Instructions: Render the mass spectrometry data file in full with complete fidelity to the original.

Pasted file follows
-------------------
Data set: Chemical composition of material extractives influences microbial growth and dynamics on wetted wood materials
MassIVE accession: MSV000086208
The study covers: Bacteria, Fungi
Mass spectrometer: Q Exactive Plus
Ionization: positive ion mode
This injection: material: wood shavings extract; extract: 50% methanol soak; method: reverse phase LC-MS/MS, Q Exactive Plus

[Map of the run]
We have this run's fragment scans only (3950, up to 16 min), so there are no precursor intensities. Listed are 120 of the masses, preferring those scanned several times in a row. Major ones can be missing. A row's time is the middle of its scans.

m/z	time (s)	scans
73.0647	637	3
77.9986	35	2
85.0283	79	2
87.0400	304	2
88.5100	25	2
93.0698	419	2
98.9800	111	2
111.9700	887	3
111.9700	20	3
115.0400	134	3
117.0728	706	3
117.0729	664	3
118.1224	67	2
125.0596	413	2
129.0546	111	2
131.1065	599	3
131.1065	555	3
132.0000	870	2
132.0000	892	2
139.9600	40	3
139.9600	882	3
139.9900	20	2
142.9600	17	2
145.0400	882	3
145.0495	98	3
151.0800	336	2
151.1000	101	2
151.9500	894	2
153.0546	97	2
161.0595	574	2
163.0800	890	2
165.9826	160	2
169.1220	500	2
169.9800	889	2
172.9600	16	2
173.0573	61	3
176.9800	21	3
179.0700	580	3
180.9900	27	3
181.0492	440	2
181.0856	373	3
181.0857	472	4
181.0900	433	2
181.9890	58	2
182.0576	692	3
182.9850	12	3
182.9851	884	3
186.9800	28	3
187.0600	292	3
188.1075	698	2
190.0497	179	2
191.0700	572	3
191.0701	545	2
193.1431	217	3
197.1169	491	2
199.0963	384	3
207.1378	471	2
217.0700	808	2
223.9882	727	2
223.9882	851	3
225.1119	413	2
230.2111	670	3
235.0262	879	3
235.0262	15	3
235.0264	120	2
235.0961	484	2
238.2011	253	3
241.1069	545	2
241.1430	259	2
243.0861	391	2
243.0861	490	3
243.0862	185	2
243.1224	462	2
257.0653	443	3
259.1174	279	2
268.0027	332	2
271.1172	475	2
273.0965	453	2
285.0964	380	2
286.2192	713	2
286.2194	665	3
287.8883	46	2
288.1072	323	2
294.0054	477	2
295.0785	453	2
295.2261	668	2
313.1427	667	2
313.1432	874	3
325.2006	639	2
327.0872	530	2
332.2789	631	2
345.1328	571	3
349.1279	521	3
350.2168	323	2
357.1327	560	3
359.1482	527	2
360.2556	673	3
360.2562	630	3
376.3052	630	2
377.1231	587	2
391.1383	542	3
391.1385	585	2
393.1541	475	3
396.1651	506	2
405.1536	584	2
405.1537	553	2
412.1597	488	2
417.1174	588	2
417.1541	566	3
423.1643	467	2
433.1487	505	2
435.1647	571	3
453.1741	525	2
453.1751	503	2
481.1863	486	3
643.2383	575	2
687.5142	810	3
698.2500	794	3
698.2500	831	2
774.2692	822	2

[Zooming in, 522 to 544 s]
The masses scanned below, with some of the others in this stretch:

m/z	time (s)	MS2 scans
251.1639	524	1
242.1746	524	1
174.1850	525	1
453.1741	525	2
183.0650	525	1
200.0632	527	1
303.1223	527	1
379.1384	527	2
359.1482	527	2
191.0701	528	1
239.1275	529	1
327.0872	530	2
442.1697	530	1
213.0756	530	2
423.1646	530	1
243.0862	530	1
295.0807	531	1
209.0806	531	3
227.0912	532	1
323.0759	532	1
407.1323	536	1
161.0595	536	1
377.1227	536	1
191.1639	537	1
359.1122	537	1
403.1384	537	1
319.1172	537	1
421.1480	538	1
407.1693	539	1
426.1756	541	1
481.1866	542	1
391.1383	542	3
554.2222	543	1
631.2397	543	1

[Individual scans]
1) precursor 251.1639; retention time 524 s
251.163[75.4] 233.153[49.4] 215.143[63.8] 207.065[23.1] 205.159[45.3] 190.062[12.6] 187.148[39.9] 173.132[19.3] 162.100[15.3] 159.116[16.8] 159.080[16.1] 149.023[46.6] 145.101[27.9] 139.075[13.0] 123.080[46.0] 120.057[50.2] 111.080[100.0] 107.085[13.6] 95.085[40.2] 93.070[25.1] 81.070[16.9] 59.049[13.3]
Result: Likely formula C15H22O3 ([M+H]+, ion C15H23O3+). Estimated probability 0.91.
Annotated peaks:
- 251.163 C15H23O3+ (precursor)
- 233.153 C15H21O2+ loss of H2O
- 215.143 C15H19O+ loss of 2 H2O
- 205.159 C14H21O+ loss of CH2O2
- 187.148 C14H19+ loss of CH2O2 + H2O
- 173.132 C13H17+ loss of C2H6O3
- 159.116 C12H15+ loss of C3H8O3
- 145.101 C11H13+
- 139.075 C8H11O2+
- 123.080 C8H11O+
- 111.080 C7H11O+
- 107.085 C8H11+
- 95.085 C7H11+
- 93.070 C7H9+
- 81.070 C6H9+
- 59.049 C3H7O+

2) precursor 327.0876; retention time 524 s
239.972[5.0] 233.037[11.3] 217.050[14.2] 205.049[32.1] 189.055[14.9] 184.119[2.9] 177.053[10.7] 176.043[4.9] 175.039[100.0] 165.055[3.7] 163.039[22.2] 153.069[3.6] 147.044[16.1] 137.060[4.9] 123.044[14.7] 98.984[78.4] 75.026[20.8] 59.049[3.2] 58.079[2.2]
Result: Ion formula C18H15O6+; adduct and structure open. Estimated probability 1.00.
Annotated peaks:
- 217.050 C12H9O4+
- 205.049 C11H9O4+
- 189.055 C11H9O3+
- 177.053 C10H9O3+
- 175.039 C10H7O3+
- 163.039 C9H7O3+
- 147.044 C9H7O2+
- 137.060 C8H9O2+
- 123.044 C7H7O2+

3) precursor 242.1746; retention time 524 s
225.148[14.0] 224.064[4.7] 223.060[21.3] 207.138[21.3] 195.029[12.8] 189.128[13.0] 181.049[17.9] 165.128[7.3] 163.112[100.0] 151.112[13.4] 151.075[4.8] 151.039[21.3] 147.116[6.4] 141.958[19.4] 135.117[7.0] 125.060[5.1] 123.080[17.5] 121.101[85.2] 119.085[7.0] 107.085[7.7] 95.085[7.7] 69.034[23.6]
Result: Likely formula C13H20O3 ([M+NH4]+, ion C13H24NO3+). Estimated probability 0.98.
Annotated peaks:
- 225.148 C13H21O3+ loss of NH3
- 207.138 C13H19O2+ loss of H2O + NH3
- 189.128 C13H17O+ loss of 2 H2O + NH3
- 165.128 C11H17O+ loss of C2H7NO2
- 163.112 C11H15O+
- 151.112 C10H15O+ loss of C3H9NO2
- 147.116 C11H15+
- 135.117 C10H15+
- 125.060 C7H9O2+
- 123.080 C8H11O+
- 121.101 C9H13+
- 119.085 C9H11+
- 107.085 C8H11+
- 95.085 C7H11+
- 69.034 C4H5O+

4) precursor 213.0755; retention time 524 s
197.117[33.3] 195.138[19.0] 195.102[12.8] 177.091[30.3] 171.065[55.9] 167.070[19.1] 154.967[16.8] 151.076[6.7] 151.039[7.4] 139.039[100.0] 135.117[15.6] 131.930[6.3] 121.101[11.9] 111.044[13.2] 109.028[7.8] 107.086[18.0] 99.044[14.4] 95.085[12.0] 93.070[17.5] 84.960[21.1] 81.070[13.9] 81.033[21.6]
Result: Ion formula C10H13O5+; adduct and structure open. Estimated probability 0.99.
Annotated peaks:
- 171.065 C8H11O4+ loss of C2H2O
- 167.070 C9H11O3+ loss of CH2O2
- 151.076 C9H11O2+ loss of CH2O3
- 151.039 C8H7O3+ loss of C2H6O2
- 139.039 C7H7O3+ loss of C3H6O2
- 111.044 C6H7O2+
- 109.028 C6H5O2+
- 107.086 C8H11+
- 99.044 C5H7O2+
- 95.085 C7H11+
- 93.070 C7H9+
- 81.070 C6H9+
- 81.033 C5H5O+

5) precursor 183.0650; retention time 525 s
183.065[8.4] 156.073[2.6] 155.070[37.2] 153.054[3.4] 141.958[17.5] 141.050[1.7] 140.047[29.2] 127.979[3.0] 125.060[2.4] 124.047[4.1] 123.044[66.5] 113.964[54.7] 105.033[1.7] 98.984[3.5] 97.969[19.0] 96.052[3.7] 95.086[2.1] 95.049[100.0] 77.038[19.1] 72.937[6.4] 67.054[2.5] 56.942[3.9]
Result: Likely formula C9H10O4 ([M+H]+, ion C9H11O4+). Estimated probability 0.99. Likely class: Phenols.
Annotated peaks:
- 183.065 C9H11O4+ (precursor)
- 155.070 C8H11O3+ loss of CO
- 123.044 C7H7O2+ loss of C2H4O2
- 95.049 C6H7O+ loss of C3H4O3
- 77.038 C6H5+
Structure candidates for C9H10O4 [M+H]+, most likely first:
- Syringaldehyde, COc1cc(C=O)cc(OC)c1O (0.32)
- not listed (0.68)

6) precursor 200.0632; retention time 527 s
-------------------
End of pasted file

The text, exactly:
Data set: Chemical composition of material extractives influences microbial growth and dynamics on wetted wood materials
MassIVE accession: MSV000086208
The study covers: Bacteria, Fungi
Mass spectrometer: Q Exactive Plus
Ionization: positive ion mode
This injection: material: wood shavings extract; extract: 50% methanol soak; method: reverse phase LC-MS/MS, Q Exactive Plus

[Map of the run]
We have this run's fragment scans only (3950, up to 16 min), so there are no precursor intensities. Listed are 120 of the masses, preferring those scanned several times in a row. Major ones can be missing. A row's time is the middle of its scans.

m/z	time (s)	scans
73.0647	637	3
77.9986	35	2
85.0283	79	2
87.0400	304	2
88.5100	25	2
93.0698	419	2
98.9800	111	2
111.9700	887	3
111.9700	20	3
115.0400	134	3
117.0728	706	3
117.0729	664	3
118.1224	67	2
125.0596	413	2
129.0546	111	2
131.1065	599	3
131.1065	555	3
132.0000	870	2
132.0000	892	2
139.9600	40	3
139.9600	882	3
139.9900	20	2
142.9600	17	2
145.0400	882	3
145.0495	98	3
151.0800	336	2
151.1000	101	2
151.9500	894	2
153.0546	97	2
161.0595	574	2
163.0800	890	2
165.9826	160	2
169.1220	500	2
169.9800	889	2
172.9600	16	2
173.0573	61	3
176.9800	21	3
179.0700	580	3
180.9900	27	3
181.0492	440	2
181.0856	373	3
181.0857	472	4
181.0900	433	2
181.9890	58	2
182.0576	692	3
182.9850	12	3
182.9851	884	3
186.9800	28	3
187.0600	292	3
188.1075	698	2
190.0497	179	2
191.0700	572	3
191.0701	545	2
193.1431	217	3
197.1169	491	2
199.0963	384	3
207.1378	471	2
217.0700	808	2
223.9882	727	2
223.9882	851	3
225.1119	413	2
230.2111	670	3
235.0262	879	3
235.0262	15	3
235.0264	120	2
235.0961	484	2
238.2011	253	3
241.1069	545	2
241.1430	259	2
243.0861	391	2
243.0861	490	3
243.0862	185	2
243.1224	462	2
257.0653	443	3
259.1174	279	2
268.0027	332	2
271.1172	475	2
273.0965	453	2
285.0964	380	2
286.2192	713	2
286.2194	665	3
287.8883	46	2
288.1072	323	2
294.0054	477	2
295.0785	453	2
295.2261	668	2
313.1427	667	2
313.1432	874	3
325.2006	639	2
327.0872	530	2
332.2789	631	2
345.1328	571	3
349.1279	521	3
350.2168	323	2
357.1327	560	3
359.1482	527	2
360.2556	673	3
360.2562	630	3
376.3052	630	2
377.1231	587	2
391.1383	542	3
391.1385	585	2
393.1541	475	3
396.1651	506	2
405.1536	584	2
405.1537	553	2
412.1597	488	2
417.1174	588	2
417.1541	566	3
423.1643	467	2
433.1487	505	2
435.1647	571	3
453.1741	525	2
453.1751	503	2
481.1863	486	3
643.2383	575	2
687.5142	810	3
698.2500	794	3
698.2500	831	2
774.2692	822	2

[Zooming in, 522 to 544 s]
The masses scanned below, with some of the others in this stretch:

m/z	time (s)	MS2 scans
251.1639	524	1
242.1746	524	1
174.1850	525	1
453.1741	525	2
183.0650	525	1
200.0632	527	1
303.1223	527	1
379.1384	527	2
359.1482	527	2
191.0701	528	1
239.1275	529	1
327.0872	530	2
442.1697	530	1
213.0756	530	2
423.1646	530	1
243.0862	530	1
295.0807	531	1
209.0806	531	3
227.0912	532	1
323.0759	532	1
407.1323	536	1
161.0595	536	1
377.1227	536	1
191.1639	537	1
359.1122	537	1
403.1384	537	1
319.1172	537	1
421.1480	538	1
407.1693	539	1
426.1756	541	1
481.1866	542	1
391.1383	542	3
554.2222	543	1
631.2397	543	1

[Individual scans]
1) precursor 251.1639; retention time 524 s
251.163[75.4] 233.153[49.4] 215.143[63.8] 207.065[23.1] 205.159[45.3] 190.062[12.6] 187.148[39.9] 173.132[19.3] 162.100[15.3] 159.116[16.8] 159.080[16.1] 149.023[46.6] 145.101[27.9] 139.075[13.0] 123.080[46.0] 120.057[50.2] 111.080[100.0] 107.085[13.6] 95.085[40.2] 93.070[25.1] 81.070[16.9] 59.049[13.3]
Result: Likely formula C15H22O3 ([M+H]+, ion C15H23O3+). Estimated probability 0.91.
Annotated peaks:
- 251.163 C15H23O3+ (precursor)
- 233.153 C15H21O2+ loss of H2O
- 215.143 C15H19O+ loss of 2 H2O
- 205.159 C14H21O+ loss of CH2O2
- 187.148 C14H19+ loss of CH2O2 + H2O
- 173.132 C13H17+ loss of C2H6O3
- 159.116 C12H15+ loss of C3H8O3
- 145.101 C11H13+
- 139.075 C8H11O2+
- 123.080 C8H11O+
- 111.080 C7H11O+
- 107.085 C8H11+
- 95.085 C7H11+
- 93.070 C7H9+
- 81.070 C6H9+
- 59.049 C3H7O+

2) precursor 327.0876; retention time 524 s
239.972[5.0] 233.037[11.3] 217.050[14.2] 205.049[32.1] 189.055[14.9] 184.119[2.9] 177.053[10.7] 176.043[4.9] 175.039[100.0] 165.055[3.7] 163.039[22.2] 153.069[3.6] 147.044[16.1] 137.060[4.9] 123.044[14.7] 98.984[78.4] 75.026[20.8] 59.049[3.2] 58.079[2.2]
Result: Ion formula C18H15O6+; adduct and structure open. Estimated probability 1.00.
Annotated peaks:
- 217.050 C12H9O4+
- 205.049 C11H9O4+
- 189.055 C11H9O3+
- 177.053 C10H9O3+
- 175.039 C10H7O3+
- 163.039 C9H7O3+
- 147.044 C9H7O2+
- 137.060 C8H9O2+
- 123.044 C7H7O2+

3) precursor 242.1746; retention time 524 s
225.148[14.0] 224.064[4.7] 223.060[21.3] 207.138[21.3] 195.029[12.8] 189.128[13.0] 181.049[17.9] 165.128[7.3] 163.112[100.0] 151.112[13.4] 151.075[4.8] 151.039[21.3] 147.116[6.4] 141.958[19.4] 135.117[7.0] 125.060[5.1] 123.080[17.5] 121.101[85.2] 119.085[7.0] 107.085[7.7] 95.085[7.7] 69.034[23.6]
Result: Likely formula C13H20O3 ([M+NH4]+, ion C13H24NO3+). Estimated probability 0.98.
Annotated peaks:
- 225.148 C13H21O3+ loss of NH3
- 207.138 C13H19O2+ loss of H2O + NH3
- 189.128 C13H17O+ loss of 2 H2O + NH3
- 165.128 C11H17O+ loss of C2H7NO2
- 163.112 C11H15O+
- 151.112 C10H15O+ loss of C3H9NO2
- 147.116 C11H15+
- 135.117 C10H15+
- 125.060 C7H9O2+
- 123.080 C8H11O+
- 121.101 C9H13+
- 119.085 C9H11+
- 107.085 C8H11+
- 95.085 C7H11+
- 69.034 C4H5O+

4) precursor 213.0755; retention time 524 s
197.117[33.3] 195.138[19.0] 195.102[12.8] 177.091[30.3] 171.065[55.9] 167.070[19.1] 154.967[16.8] 151.076[6.7] 151.039[7.4] 139.039[100.0] 135.117[15.6] 131.930[6.3] 121.101[11.9] 111.044[13.2] 109.028[7.8] 107.086[18.0] 99.044[14.4] 95.085[12.0] 93.070[17.5] 84.960[21.1] 81.070[13.9] 81.033[21.6]
Result: Ion formula C10H13O5+; adduct and structure open. Estimated probability 0.99.
Annotated peaks:
- 171.065 C8H11O4+ loss of C2H2O
- 167.070 C9H11O3+ loss of CH2O2
- 151.076 C9H11O2+ loss of CH2O3
- 151.039 C8H7O3+ loss of C2H6O2
- 139.039 C7H7O3+ loss of C3H6O2
- 111.044 C6H7O2+
- 109.028 C6H5O2+
- 107.086 C8H11+
- 99.044 C5H7O2+
- 95.085 C7H11+
- 93.070 C7H9+
- 81.070 C6H9+
- 81.033 C5H5O+

5) precursor 183.0650; retention time 525 s
183.065[8.4] 156.073[2.6] 155.070[37.2] 153.054[3.4] 141.958[17.5] 141.050[1.7] 140.047[29.2] 127.979[3.0] 125.060[2.4] 124.047[4.1] 123.044[66.5] 113.964[54.7] 105.033[1.7] 98.984[3.5] 97.969[19.0] 96.052[3.7] 95.086[2.1] 95.049[100.0] 77.038[19.1] 72.937[6.4] 67.054[2.5] 56.942[3.9]
Result: Likely formula C9H10O4 ([M+H]+, ion C9H11O4+). Estimated probability 0.99. Likely class: Phenols.
Annotated peaks:
- 183.065 C9H11O4+ (precursor)
- 155.070 C8H11O3+ loss of CO
- 123.044 C7H7O2+ loss of C2H4O2
- 95.049 C6H7O+ loss of C3H4O3
- 77.038 C6H5+
Structure candidates for C9H10O4 [M+H]+, most likely first:
- Syringaldehyde, COc1cc(C=O)cc(OC)c1O (0.32)
- not listed (0.68)

6) precursor 200.0632; retention time 527 s